@hman Is that the one for things you find in your belly button?
I'm going to start a site where you can show people your interesting rock collection. It'll be called Flinterest.
I still don't get Pinterest, but now at least I know it's because I have a penis.
Fun (?) fact: Greece has the second-longest working hours in the whole OECD, just behind South Korea. You know who works the 2nd LEAST in the OECD? Fucking Germans! (They work 100 hours less per year than the French, even.)
Anyway I love moussaka, and this sounds like a great recipe!
@SeanP Indeed, another excellent piece by a wonderful writer (even though she probably won't be getting paid for it for all of eternity).
@Jon Custer Just to be clear, I'm no techno-utopian. Throughout recorded history there have been exactly three types of people who pursue art as a sole occupation:
(1) Those of independent means, who either (a) become famous and successful or (b) don't.
(2) Those who struggle in poverty and obscurity for a time, then because famous and successful.
(3) Those who struggle in poverty in obscurity for a time, then either give up or die, and who later (a) become famous/successful or (b) don't.
The chance of Google and Amazon changing any of this is vanishingly slim. But I would argue that the chance that preserving our current system, or returning to an earlier system, will magically produce a population of middle-class professional artists is even slimmer.
Here are three thoughts:
-- The current copyright system is insane. Any rents (because that's what they are) paid to creators above and beyond the bare minimum it would've taken to incentivize them to produce in the first place are a deadweight loss to the economy and to society. Would Ursula K. Le Guin have written The Left Hand of Darkness if she knew she would not still be receiving royalties on it in 2011? Contrary to popular belief, economics cares about utility, not money. And every dollar Le Guin collects on royalties for works she wrote 40 years ago could be plausibly said to represent a theft of utility from both potential readers of her book (who choose not to read it because they don't want to pay for it) and from actual readers (who are less able to buy other utility-enhancing goods and services because of the money they spent on her book).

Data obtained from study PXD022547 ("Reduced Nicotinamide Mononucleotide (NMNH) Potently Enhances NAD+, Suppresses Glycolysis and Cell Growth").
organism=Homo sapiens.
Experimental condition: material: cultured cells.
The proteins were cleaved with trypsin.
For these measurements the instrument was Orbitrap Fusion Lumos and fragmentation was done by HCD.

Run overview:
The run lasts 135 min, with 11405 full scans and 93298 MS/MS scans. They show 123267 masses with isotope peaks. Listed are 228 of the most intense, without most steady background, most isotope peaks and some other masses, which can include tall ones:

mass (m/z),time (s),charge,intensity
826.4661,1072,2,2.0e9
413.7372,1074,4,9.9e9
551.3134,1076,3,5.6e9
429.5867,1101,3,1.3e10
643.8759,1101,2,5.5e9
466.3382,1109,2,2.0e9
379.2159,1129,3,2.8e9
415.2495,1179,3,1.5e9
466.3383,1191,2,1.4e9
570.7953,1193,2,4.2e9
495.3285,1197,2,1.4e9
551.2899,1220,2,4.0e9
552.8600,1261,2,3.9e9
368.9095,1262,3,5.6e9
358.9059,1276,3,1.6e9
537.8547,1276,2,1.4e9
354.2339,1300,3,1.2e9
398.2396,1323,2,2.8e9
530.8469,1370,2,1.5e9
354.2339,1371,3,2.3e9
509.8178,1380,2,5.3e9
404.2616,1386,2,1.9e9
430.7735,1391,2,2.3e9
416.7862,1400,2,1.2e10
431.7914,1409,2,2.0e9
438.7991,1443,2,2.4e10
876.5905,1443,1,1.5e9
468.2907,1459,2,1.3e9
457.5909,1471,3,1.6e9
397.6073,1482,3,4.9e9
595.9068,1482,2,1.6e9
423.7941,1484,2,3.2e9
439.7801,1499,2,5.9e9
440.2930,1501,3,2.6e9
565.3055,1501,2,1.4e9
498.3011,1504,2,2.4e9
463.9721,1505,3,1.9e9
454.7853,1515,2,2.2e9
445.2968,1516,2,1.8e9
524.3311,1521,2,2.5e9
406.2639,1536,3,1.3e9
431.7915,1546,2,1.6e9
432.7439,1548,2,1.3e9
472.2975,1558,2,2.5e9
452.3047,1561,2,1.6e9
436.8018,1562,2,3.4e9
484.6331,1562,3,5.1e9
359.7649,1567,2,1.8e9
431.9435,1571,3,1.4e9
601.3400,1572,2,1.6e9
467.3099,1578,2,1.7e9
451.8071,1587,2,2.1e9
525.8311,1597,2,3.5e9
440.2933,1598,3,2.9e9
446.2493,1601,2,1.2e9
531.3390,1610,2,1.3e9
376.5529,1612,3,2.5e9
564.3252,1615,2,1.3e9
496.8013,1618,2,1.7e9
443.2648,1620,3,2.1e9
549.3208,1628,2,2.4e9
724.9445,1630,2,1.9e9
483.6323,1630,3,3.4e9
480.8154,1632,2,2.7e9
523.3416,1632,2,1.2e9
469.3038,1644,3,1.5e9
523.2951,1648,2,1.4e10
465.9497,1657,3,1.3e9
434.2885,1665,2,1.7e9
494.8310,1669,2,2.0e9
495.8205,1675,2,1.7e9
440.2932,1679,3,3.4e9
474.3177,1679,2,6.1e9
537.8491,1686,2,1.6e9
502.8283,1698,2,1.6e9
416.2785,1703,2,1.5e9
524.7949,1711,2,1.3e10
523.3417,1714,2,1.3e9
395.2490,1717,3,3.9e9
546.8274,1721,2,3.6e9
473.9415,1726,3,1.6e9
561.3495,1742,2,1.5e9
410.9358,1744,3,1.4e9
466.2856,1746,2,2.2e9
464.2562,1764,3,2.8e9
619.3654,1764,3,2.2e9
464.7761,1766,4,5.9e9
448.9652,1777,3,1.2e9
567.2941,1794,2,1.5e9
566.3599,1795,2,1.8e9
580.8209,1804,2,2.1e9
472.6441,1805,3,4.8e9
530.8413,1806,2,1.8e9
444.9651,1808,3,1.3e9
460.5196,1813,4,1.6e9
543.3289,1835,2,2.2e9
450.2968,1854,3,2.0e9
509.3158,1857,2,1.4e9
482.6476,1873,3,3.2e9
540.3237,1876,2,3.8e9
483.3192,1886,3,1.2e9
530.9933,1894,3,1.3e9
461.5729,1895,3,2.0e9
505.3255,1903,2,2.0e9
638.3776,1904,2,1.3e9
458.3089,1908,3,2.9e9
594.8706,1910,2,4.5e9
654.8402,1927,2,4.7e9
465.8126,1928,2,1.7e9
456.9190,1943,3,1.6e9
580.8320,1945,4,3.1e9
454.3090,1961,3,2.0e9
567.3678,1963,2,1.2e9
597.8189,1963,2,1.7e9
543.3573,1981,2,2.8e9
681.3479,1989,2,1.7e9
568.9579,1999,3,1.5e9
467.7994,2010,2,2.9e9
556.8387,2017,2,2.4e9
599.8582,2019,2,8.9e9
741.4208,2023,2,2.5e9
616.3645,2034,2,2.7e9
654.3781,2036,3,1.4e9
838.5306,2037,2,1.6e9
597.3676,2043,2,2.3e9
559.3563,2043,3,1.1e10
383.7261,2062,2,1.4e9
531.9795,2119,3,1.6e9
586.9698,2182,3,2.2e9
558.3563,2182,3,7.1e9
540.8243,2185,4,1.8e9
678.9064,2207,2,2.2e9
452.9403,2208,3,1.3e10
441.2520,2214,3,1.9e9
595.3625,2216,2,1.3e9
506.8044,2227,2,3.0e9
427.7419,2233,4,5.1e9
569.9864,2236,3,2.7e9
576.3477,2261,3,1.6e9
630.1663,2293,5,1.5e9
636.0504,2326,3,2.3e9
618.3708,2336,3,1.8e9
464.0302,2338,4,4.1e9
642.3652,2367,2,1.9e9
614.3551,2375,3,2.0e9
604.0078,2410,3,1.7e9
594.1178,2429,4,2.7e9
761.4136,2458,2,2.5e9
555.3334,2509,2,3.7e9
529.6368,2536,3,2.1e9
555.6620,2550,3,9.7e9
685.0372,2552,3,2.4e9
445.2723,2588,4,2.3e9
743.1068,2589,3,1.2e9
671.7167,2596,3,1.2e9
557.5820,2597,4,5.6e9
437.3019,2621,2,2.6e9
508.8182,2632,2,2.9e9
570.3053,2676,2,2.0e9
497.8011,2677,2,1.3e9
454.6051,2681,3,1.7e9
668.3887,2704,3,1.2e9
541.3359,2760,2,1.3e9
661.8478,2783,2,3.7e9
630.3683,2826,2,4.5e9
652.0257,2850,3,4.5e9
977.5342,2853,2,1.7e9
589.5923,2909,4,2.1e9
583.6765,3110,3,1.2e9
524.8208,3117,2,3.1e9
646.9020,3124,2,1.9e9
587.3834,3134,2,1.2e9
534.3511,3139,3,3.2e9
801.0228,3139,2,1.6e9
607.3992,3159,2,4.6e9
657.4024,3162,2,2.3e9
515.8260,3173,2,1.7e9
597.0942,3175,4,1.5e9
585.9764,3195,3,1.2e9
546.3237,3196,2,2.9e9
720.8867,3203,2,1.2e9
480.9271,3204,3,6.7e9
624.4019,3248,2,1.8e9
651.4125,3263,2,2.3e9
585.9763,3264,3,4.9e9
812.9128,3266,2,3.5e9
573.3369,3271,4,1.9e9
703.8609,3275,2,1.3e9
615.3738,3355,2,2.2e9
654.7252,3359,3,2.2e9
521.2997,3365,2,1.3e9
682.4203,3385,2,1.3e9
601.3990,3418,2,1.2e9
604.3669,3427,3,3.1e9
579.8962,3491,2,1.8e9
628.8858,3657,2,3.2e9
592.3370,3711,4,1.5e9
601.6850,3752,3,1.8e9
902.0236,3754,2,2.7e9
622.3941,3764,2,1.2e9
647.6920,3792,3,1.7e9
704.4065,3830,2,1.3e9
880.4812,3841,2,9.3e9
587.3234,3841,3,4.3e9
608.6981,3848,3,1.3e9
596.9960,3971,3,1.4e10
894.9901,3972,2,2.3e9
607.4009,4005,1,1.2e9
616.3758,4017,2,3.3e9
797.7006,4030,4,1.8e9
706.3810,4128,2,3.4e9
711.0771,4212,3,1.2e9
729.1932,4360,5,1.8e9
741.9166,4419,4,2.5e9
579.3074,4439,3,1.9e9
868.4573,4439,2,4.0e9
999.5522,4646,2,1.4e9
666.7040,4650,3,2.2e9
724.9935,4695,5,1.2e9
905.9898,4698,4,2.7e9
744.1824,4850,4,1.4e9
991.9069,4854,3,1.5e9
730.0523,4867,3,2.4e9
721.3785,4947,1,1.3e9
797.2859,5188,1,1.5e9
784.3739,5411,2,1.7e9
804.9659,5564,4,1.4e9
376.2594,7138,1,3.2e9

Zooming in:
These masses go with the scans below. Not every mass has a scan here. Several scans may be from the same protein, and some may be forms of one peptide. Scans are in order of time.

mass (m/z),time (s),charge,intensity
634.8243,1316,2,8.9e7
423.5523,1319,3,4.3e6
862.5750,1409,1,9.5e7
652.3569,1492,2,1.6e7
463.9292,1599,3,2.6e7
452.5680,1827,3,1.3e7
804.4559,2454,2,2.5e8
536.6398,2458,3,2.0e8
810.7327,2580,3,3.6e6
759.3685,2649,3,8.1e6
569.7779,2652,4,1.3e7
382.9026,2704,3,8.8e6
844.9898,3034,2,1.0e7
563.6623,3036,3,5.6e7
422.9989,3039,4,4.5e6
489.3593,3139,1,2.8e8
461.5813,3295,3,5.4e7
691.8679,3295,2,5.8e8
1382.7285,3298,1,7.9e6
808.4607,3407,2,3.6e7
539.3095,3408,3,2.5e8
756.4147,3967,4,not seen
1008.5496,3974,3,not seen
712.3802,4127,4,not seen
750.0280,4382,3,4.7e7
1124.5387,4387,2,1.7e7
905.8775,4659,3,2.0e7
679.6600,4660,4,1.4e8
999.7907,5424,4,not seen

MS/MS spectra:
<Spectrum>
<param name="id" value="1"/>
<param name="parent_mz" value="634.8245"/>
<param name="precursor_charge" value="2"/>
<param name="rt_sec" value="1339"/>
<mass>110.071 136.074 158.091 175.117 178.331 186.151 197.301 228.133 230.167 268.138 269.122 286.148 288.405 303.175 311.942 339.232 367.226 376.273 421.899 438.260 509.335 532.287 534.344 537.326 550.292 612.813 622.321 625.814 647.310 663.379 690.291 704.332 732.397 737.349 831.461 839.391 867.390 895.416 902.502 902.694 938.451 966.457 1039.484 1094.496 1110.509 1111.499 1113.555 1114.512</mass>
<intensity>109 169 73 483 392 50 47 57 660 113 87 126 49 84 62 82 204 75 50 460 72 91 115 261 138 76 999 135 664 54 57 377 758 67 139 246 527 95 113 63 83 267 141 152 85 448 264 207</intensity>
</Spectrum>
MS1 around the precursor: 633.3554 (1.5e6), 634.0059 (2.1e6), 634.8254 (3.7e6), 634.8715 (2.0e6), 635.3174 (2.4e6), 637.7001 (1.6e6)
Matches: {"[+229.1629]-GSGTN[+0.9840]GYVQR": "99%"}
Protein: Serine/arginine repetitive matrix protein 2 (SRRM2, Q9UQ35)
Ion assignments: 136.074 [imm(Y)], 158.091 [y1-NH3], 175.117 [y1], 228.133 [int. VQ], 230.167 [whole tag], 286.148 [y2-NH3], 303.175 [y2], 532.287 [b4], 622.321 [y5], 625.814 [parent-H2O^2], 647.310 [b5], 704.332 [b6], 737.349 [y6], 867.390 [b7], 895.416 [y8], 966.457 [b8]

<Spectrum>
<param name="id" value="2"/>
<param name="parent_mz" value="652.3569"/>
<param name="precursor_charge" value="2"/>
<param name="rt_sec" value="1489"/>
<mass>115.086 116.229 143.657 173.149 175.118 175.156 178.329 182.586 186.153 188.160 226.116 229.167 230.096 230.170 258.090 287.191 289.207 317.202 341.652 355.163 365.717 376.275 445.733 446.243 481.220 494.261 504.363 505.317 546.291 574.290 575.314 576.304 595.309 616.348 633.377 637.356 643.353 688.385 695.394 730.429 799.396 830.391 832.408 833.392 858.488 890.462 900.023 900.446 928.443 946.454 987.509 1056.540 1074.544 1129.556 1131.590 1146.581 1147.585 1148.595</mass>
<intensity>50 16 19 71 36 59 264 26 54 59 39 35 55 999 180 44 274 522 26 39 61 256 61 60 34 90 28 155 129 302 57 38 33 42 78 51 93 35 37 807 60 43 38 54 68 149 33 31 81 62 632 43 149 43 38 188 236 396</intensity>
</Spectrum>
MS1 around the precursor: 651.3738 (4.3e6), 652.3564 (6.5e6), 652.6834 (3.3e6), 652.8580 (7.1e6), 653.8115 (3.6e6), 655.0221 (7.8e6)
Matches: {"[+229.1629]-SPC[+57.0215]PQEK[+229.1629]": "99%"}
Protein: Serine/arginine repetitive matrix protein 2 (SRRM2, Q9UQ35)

-- Suppose I write a nice long review of The Left Hand of Darkness on by blog, in which I quote my three favorite lines from the book. Now say I include an Amazon link on which I get a commission. Do I need her permission to do this? If not, how is my situation different from Google's, aside from that they have automated this process?
-- Google and Amazon have every incentive to publish as many (e-)books as they possibly can, and effectively promote them to people who might like to buy them, because their marginal cost is virtually zero. Traditional publishers, for whom each book published is a large financial risk, have an incentive to heavily promote guaranteed bestsellers and to do small, poorly promoted runs of books they think won't sell well. The current system, based on advances of royalties, more resembles a lottery for writers of variable and unknown quality who are lucky or have connections in the publishing industry. As a reader, I care more about the quantity of good and interesting literature (and nonfiction) than about the population of "professional writers." If we really want all of society to pay to maintain this corps of "professional writers," there are far more efficient ways to do it than this.
Wait, there's a way to email links from Google Reader apart from copying the link and removing the &feed part? Who knew!
As for the other stuff, Reader has been telling me I have "1 New Follower" (some guy I used to work with?) for about three years now, so I don't think I'm going to miss that particular feature.
@Morbo What about the Sad Pickle featured on each and every McDonalds sandwich?
Does that mean God could create an all-beef patty so big and juicy even he couldn't eat it?